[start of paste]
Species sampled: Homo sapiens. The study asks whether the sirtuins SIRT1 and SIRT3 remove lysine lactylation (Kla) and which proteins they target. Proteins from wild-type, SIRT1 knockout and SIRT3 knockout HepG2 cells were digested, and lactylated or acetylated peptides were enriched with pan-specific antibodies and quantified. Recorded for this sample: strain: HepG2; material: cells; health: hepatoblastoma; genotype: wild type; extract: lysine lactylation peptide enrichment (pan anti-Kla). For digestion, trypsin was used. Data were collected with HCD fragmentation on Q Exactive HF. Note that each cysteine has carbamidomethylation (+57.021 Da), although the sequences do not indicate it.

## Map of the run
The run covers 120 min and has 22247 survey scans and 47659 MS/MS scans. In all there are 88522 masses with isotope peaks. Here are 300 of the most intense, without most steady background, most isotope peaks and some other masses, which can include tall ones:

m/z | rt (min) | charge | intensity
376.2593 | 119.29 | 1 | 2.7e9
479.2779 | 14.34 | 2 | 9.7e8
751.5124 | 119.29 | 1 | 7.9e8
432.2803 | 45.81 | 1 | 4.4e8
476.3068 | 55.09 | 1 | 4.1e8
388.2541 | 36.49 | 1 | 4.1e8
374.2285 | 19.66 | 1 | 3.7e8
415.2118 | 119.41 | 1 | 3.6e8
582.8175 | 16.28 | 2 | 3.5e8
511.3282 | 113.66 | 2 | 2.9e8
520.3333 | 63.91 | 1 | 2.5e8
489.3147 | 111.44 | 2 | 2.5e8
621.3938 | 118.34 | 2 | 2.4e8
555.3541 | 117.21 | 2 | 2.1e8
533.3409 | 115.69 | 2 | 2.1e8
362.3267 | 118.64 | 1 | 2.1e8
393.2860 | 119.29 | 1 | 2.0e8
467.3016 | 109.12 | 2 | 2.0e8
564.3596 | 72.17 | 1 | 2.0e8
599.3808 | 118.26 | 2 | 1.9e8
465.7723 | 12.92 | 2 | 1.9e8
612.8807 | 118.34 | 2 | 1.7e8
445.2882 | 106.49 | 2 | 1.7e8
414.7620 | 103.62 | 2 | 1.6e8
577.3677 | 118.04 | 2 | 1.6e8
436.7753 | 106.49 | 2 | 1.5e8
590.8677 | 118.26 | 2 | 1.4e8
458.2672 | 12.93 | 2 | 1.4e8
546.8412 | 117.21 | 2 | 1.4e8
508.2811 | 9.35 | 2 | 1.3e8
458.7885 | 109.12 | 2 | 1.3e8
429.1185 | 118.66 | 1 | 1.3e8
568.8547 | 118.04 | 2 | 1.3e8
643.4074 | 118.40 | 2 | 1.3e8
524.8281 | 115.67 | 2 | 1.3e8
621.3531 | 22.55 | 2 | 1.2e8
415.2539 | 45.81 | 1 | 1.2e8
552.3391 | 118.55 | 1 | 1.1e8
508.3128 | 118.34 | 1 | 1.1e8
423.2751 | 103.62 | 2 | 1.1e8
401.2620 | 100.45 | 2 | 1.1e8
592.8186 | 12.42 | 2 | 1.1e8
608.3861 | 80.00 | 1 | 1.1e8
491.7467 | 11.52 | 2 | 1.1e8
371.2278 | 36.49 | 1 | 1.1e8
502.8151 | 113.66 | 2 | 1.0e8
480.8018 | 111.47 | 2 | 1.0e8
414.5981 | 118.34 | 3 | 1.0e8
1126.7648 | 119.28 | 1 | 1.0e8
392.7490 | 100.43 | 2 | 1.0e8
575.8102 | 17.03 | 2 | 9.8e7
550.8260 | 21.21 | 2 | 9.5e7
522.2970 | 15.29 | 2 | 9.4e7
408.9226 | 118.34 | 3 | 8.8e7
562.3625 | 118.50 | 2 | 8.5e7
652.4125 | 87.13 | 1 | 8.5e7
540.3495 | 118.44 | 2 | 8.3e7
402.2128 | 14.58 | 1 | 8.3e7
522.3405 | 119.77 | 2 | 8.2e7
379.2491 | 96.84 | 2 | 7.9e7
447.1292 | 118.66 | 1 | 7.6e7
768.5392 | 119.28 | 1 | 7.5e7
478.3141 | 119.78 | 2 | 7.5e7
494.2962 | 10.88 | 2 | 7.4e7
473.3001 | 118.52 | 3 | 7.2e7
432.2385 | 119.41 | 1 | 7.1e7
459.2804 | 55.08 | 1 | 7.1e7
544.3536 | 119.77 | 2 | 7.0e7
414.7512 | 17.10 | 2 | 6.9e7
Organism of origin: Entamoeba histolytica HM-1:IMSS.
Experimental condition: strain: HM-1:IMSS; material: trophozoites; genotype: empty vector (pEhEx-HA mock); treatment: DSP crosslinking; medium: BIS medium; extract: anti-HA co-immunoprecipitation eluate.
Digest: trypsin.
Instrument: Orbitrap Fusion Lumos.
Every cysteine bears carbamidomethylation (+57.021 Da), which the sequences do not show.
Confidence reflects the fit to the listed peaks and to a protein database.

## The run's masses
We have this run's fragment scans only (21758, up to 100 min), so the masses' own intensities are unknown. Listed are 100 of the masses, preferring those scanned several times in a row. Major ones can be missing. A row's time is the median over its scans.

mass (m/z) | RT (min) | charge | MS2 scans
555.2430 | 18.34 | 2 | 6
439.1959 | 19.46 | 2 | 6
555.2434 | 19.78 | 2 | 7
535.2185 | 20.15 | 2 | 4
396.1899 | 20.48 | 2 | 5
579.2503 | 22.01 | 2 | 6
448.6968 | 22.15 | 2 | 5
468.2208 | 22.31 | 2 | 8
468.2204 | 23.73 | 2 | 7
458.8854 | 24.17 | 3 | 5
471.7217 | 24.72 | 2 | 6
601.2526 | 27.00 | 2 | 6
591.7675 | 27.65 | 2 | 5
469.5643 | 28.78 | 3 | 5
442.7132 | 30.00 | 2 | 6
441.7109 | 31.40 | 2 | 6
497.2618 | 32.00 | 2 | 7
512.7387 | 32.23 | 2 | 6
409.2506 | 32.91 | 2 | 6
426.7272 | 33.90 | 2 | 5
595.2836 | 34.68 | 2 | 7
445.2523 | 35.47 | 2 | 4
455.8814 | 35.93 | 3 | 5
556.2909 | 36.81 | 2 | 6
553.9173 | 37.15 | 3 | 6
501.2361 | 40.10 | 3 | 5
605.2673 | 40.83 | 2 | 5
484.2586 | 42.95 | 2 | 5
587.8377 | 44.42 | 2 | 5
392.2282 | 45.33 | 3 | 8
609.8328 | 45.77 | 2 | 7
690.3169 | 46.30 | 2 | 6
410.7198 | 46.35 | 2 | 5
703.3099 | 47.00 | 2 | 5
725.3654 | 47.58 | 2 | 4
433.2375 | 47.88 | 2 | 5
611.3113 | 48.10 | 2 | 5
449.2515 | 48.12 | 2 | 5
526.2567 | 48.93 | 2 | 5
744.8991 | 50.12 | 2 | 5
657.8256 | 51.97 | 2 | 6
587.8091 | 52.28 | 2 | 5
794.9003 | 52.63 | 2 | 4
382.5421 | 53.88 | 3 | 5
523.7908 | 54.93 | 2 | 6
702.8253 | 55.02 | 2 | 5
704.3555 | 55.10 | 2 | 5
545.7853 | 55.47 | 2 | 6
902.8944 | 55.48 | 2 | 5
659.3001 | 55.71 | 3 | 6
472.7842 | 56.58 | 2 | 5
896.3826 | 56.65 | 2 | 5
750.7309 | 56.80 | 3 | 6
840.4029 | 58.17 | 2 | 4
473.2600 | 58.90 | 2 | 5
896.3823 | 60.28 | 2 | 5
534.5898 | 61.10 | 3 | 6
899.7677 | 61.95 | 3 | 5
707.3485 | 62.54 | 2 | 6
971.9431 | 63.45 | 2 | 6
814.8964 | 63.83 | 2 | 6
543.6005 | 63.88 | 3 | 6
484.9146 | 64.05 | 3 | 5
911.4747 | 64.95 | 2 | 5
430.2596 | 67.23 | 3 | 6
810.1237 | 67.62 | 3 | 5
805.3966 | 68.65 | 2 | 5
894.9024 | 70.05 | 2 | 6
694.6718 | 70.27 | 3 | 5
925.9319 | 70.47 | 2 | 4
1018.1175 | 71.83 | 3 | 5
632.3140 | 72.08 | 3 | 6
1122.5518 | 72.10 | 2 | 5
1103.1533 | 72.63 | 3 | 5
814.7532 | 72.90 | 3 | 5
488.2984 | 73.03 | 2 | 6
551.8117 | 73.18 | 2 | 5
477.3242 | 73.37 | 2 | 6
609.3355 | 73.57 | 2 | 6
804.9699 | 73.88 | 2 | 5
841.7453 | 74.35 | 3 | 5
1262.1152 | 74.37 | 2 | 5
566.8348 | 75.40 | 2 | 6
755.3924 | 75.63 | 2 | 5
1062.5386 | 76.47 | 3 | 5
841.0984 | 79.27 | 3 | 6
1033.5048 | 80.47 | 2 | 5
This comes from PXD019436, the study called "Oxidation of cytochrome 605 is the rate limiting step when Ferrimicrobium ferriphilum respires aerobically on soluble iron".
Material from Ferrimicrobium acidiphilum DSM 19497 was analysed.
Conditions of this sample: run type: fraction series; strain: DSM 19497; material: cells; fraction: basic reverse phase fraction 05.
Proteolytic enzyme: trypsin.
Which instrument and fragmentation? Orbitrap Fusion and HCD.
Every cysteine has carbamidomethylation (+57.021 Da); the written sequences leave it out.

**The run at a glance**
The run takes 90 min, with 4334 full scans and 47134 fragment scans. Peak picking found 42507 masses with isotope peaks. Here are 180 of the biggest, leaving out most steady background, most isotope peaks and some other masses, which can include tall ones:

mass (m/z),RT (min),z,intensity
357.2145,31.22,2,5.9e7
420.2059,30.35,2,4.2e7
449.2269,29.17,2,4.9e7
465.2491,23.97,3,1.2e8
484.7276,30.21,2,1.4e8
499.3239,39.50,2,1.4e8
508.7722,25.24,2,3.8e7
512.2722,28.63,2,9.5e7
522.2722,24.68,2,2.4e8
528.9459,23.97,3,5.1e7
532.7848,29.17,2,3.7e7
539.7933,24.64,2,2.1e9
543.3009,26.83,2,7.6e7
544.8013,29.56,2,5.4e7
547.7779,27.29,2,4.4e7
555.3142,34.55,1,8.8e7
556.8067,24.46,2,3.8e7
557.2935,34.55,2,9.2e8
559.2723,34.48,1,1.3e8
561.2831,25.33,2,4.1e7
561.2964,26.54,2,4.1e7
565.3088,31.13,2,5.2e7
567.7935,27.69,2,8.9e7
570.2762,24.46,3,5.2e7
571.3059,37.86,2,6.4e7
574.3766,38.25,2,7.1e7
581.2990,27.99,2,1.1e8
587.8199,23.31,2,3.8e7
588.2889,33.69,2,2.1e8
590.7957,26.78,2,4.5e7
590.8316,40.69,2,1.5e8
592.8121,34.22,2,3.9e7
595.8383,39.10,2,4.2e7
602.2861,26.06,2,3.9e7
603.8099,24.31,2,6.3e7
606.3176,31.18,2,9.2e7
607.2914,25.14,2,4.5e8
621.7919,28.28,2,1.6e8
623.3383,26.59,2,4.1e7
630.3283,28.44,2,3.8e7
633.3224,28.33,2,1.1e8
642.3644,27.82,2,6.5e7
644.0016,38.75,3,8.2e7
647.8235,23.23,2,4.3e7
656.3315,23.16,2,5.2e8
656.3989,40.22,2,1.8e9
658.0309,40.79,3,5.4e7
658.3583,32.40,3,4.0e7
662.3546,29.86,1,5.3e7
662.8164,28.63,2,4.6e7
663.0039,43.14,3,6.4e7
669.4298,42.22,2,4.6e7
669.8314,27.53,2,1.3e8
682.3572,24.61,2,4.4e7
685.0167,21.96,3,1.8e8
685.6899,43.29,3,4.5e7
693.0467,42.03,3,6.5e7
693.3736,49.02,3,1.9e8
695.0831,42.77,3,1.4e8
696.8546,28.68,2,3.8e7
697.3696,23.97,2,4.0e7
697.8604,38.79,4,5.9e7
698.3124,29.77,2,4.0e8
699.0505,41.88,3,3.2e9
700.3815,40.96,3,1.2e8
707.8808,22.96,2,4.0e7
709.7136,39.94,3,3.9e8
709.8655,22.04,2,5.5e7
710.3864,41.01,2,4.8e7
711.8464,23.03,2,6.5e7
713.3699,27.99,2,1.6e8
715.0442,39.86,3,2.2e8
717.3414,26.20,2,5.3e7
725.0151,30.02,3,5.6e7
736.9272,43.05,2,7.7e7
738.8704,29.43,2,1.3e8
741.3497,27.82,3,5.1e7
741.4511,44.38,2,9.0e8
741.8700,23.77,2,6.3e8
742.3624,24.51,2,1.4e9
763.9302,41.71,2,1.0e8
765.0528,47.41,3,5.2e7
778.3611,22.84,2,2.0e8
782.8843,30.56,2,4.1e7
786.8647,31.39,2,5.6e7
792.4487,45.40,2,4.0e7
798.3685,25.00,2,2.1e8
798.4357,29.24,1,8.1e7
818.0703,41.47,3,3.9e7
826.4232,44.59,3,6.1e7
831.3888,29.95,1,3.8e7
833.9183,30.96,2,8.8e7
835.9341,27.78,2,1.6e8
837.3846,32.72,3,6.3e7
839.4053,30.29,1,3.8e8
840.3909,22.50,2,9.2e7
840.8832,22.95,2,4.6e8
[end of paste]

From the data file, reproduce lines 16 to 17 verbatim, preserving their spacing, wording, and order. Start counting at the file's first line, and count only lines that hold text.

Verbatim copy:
489.3147 | 111.44 | 2 | 2.5e8
621.3938 | 118.34 | 2 | 2.4e8